For apache module:

$svn mkdir 'http://localhost/repos/NewProject' -m 'Creating new Project'
$svn import ./MyProject 'http://localhost/repos/NewProject/trunk' -m 'Import for 1st time'

Note that '/repos' is defined in Location directive in apache config.

For standalone version, use svn:// instead.

$svn mkdir 'svn://localhost/var/repository/NewProject' -m 'Creating new Project'
$svn import ./MyProject 'svn://localhost/var/repository/NewProject/trunk' -m 'Import for 1st time

Note that the '/var/repository' are actually a full path of the directory where you create for repository.

Before performing any commit, you need to perfrom an update first :

$cd ./Myproject
$svn update

To check your checked out source status :

svn status

The svn will also mark all non-version file inside your checkout directory as '?' status.

To ignore some files from subversion status cmd (or add/import), either set it globally in ~/.subversion/config :

### Set global-ignores to a set of whitespace-delimited globs
### which Subversion will ignore in its 'status' output.
global-ignores = *.o *.lo *.la #*# .*.rej *.rej .*~ *~ .#* .DS_Store *.class

or set it in svn cmd:

$svn propset svn:ignore "*" work/

(first arg is the wildcard pattern, second is the path)

to view back any prop set to a path:

$svn proplist work

To commit your changes:

$svn commit -m 'Some changes...'

Video iPod

For the past week, everyone is talking about new iPod. Newspaper said many people will die for this thing because of its low price and video capability. But to me, I think it's just an intermediate product from Apple. Given there are already few PMP supporting 640x480 screen, having good support for DivX and Xvid, I can only see the video support in iPod just as a bonus instead of a great feature for main use.

The battery leads to great disappointment too. The official spec. states the 30G version lasts for 2 hours while the 60G lasts for 3 hours in video playback. Not to mention it probably assumes a fully charged and healthy battery condition.

If video support in iPod needs to be as attractive as music support, I think at least the following features need to be found in future iPod generation:

  • Great battery life for video playback (> 10 hrs)
  • Direct support for DivX and Xvid codecs alike. rmvb support would be great too (just dreaming.)
  • Bigger screen
Bigger screen could be difficult to design, in order to retain the original iPod style and click wheel. But after I saw iRiver U10, Apple should be able to come up with a better idea on their own.

Some rumors say Apple is actively developing a Wi-Fi enabled iPod, with builtin mobile Safari for browsing and even buying tunes in ITS. No matter this rumor is true or not, but network enabled iPod is really a great feature that I personally die for long time ago. Imagine you can listen to Internet radio in public places where WiFi is available. At home, you can stream your bigger music collection from iTunes to your iPod similar to Airport Express. And best of all, we will probably have WiFi headphones to free ourselves from cable. I remember Jobs once thought Bluetooth can't deliver good quality music wirelessly to hp. But I strongly believe WiFi can make this come true. Besides, a builtin mobile Safari means a brand new portable device experience just like PSP does. Besides usual web browsing, I know PSP can now even do remote control through VNC, may be iPod can do similar thing to control your Mac remotely? OK, I know it's already too far away.

How about a Dashboard widget style of APIs for iPod? Imagine all cool things you can do with widgets now can easily ported to iPod. Hmm...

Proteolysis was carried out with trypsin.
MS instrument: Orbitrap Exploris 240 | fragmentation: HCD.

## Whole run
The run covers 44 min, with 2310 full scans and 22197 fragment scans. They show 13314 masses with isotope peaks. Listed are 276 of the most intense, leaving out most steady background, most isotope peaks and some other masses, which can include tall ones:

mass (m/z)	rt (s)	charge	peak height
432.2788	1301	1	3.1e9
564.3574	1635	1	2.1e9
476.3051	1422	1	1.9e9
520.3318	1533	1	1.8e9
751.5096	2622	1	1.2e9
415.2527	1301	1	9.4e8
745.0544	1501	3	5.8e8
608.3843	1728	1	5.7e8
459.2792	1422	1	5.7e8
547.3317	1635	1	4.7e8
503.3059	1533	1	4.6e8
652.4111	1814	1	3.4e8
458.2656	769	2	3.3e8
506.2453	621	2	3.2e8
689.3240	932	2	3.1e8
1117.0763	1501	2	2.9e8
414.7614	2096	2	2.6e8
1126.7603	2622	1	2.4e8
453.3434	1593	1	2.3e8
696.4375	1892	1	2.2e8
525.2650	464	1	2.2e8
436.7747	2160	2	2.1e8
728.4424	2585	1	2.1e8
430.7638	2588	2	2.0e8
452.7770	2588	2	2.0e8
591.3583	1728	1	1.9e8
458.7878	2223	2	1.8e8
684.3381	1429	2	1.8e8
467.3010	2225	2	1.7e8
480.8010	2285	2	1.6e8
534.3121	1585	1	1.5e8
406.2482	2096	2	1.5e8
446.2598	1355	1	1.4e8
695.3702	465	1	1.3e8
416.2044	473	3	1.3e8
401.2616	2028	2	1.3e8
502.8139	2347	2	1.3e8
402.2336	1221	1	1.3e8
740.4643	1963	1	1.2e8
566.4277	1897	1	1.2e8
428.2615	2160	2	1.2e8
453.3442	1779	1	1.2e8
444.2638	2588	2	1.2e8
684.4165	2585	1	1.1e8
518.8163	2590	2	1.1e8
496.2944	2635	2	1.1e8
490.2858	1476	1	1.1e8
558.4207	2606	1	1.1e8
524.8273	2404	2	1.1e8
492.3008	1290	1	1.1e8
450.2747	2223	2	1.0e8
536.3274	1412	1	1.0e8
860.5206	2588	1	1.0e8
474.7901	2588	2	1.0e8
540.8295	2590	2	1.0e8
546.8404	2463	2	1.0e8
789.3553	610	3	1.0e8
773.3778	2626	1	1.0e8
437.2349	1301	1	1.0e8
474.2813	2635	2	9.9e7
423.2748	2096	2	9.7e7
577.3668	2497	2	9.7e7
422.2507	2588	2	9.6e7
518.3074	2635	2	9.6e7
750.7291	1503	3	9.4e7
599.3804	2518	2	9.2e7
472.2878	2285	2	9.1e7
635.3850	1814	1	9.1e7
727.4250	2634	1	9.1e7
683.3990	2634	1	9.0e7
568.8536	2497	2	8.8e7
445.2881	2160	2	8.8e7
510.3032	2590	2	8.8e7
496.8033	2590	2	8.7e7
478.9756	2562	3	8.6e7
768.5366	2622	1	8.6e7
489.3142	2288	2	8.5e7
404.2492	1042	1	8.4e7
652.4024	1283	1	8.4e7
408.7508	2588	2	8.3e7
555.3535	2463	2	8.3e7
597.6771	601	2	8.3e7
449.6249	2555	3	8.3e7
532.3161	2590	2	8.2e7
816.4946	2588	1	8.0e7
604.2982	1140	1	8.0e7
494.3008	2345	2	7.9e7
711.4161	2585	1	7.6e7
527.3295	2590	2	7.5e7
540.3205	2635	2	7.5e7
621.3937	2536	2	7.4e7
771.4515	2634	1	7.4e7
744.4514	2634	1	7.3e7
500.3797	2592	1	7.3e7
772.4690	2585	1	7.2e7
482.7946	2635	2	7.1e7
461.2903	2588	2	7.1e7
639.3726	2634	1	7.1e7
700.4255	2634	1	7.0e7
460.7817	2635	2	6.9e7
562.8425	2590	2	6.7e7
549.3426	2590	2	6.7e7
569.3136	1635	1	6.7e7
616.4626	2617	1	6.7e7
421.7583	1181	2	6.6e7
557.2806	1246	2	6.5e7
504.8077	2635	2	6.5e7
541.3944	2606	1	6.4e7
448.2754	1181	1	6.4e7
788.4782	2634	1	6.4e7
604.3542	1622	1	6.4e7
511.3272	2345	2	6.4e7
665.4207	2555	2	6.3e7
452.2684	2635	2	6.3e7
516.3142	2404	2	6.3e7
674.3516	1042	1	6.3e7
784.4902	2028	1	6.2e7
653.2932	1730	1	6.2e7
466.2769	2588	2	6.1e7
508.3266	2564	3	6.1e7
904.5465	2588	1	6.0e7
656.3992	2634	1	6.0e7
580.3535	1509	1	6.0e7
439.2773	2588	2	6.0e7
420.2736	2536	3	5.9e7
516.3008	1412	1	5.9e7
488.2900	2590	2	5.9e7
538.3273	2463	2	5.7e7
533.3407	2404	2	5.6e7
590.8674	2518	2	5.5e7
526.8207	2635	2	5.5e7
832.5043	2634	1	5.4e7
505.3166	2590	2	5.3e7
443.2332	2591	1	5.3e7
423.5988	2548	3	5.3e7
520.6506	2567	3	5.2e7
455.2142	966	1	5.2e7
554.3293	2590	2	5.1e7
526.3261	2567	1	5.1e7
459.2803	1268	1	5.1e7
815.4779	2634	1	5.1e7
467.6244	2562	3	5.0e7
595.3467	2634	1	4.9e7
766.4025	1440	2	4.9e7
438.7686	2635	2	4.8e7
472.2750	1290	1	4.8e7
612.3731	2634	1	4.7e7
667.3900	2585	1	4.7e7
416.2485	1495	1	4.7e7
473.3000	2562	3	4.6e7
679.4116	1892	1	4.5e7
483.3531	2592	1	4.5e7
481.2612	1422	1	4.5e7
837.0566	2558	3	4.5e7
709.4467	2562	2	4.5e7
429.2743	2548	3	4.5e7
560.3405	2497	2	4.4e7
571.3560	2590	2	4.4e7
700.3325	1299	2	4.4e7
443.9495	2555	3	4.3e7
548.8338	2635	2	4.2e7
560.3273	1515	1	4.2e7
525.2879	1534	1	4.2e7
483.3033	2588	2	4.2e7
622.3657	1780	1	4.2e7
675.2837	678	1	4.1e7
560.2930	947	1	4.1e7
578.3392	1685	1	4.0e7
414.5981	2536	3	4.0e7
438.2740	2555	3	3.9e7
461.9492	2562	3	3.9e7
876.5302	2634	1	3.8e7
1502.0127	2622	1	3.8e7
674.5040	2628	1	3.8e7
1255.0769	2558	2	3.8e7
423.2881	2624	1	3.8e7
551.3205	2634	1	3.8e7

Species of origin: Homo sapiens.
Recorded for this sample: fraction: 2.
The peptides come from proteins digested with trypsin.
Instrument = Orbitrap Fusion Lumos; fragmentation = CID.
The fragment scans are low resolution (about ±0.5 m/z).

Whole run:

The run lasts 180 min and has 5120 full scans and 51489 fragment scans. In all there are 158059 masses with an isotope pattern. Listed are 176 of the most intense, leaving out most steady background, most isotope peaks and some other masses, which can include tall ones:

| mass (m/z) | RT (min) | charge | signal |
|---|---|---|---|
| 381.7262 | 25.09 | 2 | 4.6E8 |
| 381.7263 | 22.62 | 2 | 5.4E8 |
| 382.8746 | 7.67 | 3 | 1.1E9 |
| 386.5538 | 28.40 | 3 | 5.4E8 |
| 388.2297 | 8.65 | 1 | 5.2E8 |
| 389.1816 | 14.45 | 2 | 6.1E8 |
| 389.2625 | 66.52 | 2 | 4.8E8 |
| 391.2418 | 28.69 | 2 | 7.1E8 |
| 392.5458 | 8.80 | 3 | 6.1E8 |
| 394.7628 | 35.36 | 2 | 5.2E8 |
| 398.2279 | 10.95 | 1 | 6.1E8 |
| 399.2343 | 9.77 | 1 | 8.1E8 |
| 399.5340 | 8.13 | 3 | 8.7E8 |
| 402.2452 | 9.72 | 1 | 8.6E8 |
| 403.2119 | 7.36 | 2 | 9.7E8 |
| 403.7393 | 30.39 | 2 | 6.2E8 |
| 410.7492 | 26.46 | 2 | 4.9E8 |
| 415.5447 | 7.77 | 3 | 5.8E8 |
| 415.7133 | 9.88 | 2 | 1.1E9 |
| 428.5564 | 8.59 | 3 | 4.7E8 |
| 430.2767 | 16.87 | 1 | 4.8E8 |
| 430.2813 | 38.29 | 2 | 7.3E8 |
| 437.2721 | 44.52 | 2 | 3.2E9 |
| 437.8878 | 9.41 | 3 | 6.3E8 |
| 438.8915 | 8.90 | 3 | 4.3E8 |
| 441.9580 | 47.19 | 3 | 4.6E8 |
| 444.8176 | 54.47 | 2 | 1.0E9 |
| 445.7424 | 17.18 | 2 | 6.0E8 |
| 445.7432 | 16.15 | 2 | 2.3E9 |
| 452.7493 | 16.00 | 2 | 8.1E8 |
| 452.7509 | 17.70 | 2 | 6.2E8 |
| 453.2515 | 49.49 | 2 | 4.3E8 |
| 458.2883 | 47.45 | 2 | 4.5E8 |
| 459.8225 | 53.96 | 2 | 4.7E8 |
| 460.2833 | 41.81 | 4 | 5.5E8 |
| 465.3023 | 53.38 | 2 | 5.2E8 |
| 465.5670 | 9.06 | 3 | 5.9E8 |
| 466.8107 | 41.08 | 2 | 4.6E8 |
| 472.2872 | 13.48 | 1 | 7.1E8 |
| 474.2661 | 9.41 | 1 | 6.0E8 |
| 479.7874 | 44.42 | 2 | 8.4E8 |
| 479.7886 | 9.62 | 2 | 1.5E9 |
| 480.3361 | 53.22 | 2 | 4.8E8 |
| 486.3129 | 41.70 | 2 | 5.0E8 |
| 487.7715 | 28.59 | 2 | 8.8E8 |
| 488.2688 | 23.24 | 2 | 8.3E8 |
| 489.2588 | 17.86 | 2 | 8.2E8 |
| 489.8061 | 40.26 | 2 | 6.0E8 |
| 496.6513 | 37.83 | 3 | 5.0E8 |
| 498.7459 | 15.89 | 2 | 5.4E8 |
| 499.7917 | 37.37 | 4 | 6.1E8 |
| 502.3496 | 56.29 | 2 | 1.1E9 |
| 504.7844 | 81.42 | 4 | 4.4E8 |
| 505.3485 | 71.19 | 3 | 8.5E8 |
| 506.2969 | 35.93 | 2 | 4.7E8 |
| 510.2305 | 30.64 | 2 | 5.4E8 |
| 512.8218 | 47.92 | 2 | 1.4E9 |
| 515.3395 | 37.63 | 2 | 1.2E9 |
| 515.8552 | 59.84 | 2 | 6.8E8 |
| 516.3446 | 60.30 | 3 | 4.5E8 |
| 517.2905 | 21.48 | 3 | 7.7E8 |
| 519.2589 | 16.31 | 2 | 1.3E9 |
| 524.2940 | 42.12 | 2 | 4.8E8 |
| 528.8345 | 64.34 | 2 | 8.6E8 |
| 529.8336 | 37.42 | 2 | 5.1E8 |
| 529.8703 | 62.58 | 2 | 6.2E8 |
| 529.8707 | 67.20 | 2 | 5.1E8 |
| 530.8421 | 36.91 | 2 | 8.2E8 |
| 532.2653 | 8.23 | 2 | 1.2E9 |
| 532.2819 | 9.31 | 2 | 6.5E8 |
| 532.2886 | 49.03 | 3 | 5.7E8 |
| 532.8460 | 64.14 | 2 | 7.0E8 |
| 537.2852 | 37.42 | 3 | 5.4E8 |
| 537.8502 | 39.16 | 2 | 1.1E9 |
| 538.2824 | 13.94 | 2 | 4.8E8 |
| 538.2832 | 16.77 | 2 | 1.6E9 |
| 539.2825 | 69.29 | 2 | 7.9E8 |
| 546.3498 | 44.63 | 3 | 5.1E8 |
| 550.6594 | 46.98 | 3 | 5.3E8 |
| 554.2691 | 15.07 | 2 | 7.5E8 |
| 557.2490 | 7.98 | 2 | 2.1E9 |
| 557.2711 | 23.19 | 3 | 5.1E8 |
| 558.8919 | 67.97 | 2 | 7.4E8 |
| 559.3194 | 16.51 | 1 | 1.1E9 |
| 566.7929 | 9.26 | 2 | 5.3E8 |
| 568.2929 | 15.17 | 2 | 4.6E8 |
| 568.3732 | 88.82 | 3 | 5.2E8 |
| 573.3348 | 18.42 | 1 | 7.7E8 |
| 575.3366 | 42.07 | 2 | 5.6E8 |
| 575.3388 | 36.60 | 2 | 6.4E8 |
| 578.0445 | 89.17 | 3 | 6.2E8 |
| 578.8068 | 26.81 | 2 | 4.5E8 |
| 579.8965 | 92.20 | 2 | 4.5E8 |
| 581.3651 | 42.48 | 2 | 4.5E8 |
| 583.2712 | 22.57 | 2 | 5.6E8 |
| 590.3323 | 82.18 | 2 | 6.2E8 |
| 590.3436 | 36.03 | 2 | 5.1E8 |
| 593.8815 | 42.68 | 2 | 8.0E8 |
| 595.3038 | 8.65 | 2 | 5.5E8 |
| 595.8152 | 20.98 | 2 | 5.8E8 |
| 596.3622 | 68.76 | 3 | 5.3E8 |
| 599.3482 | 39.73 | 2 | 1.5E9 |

Back to real. Right now, the new Zen Vision would definitely be a better choice for PMP than iPod. Let's see which direction Apple will go in their next step in iPod.

Tuesday, October 18, 2005

Why I switch to Mac OS X

I have been a PC user for more than 15 years, and have been both Windows and Linux users since their very early version. (DOS 5.x to Windows 3.x to XP, Slackware to Redhat to Gentoo). I have also been a user of OS/2 for about 1 to 2 years.

Recently I have switched to Mac OS X for the following reasons:

  1. Easy to use, cool looking, well thought and stable GUI readily available. Supporting Chinese and those default good looking Chinese fonts just can't be available in common Linux distro by default.
  2. BSD Unix behind the scene. So I can still do whatever I can do previously with Linux (Apache, Jboss, mysql, gcc, perl,php)
  3. I am not a gamer, so most of the applications I usually use in XP do have similar equivalent in OS X.
  4. Plug & Play usage for my iPod and firewire/usb external drives. (I can even connect my plain old Creative Jukebox thr. USB, just need to install an extra app)
  5. No more virus/spamware problem.
  6. Can run some great killer applications like Photoshop/Dreamweaver etc.

For the first 2 weeks with my Mac, I am struggling with searching for similar applications I used to have in Windoz. Now my search is nearly over:

Browser -> Safari/Firefox
BT -> Azureus
FTP -> Fugu/Transmit
Text editor -> jEdit
Media Player -> VLC (and realplayer for rmvb)
chm ebooks reader -> xchm
Photo viewer -> FFview/GraphicConverter
SSH client -> Terminal!

Well, I know every platform is not for everyone. For me, I need a rock solid OS which can both do GUI and server applications. Linux should be the default answer, but the GUI from both KDE or GNOME just isn't as cool as Aqua. And you just can't plug and play with most hardware with Linux. Don't flame me on this. That's personal choice. :)

Catalyst Framework

Catalyst is a MVC(Model-View-Controller) Framework in Perl, based on the idea of Maypole and RoR. If you know Perl but want to have a taste of all the juice from RoR, but don't want to learn Ruby, Catalyst should be a good answer.

In particular, it provides URL action mappings, and CRUD application too (i.e. instant web database frontend, once you have your MODEL defined).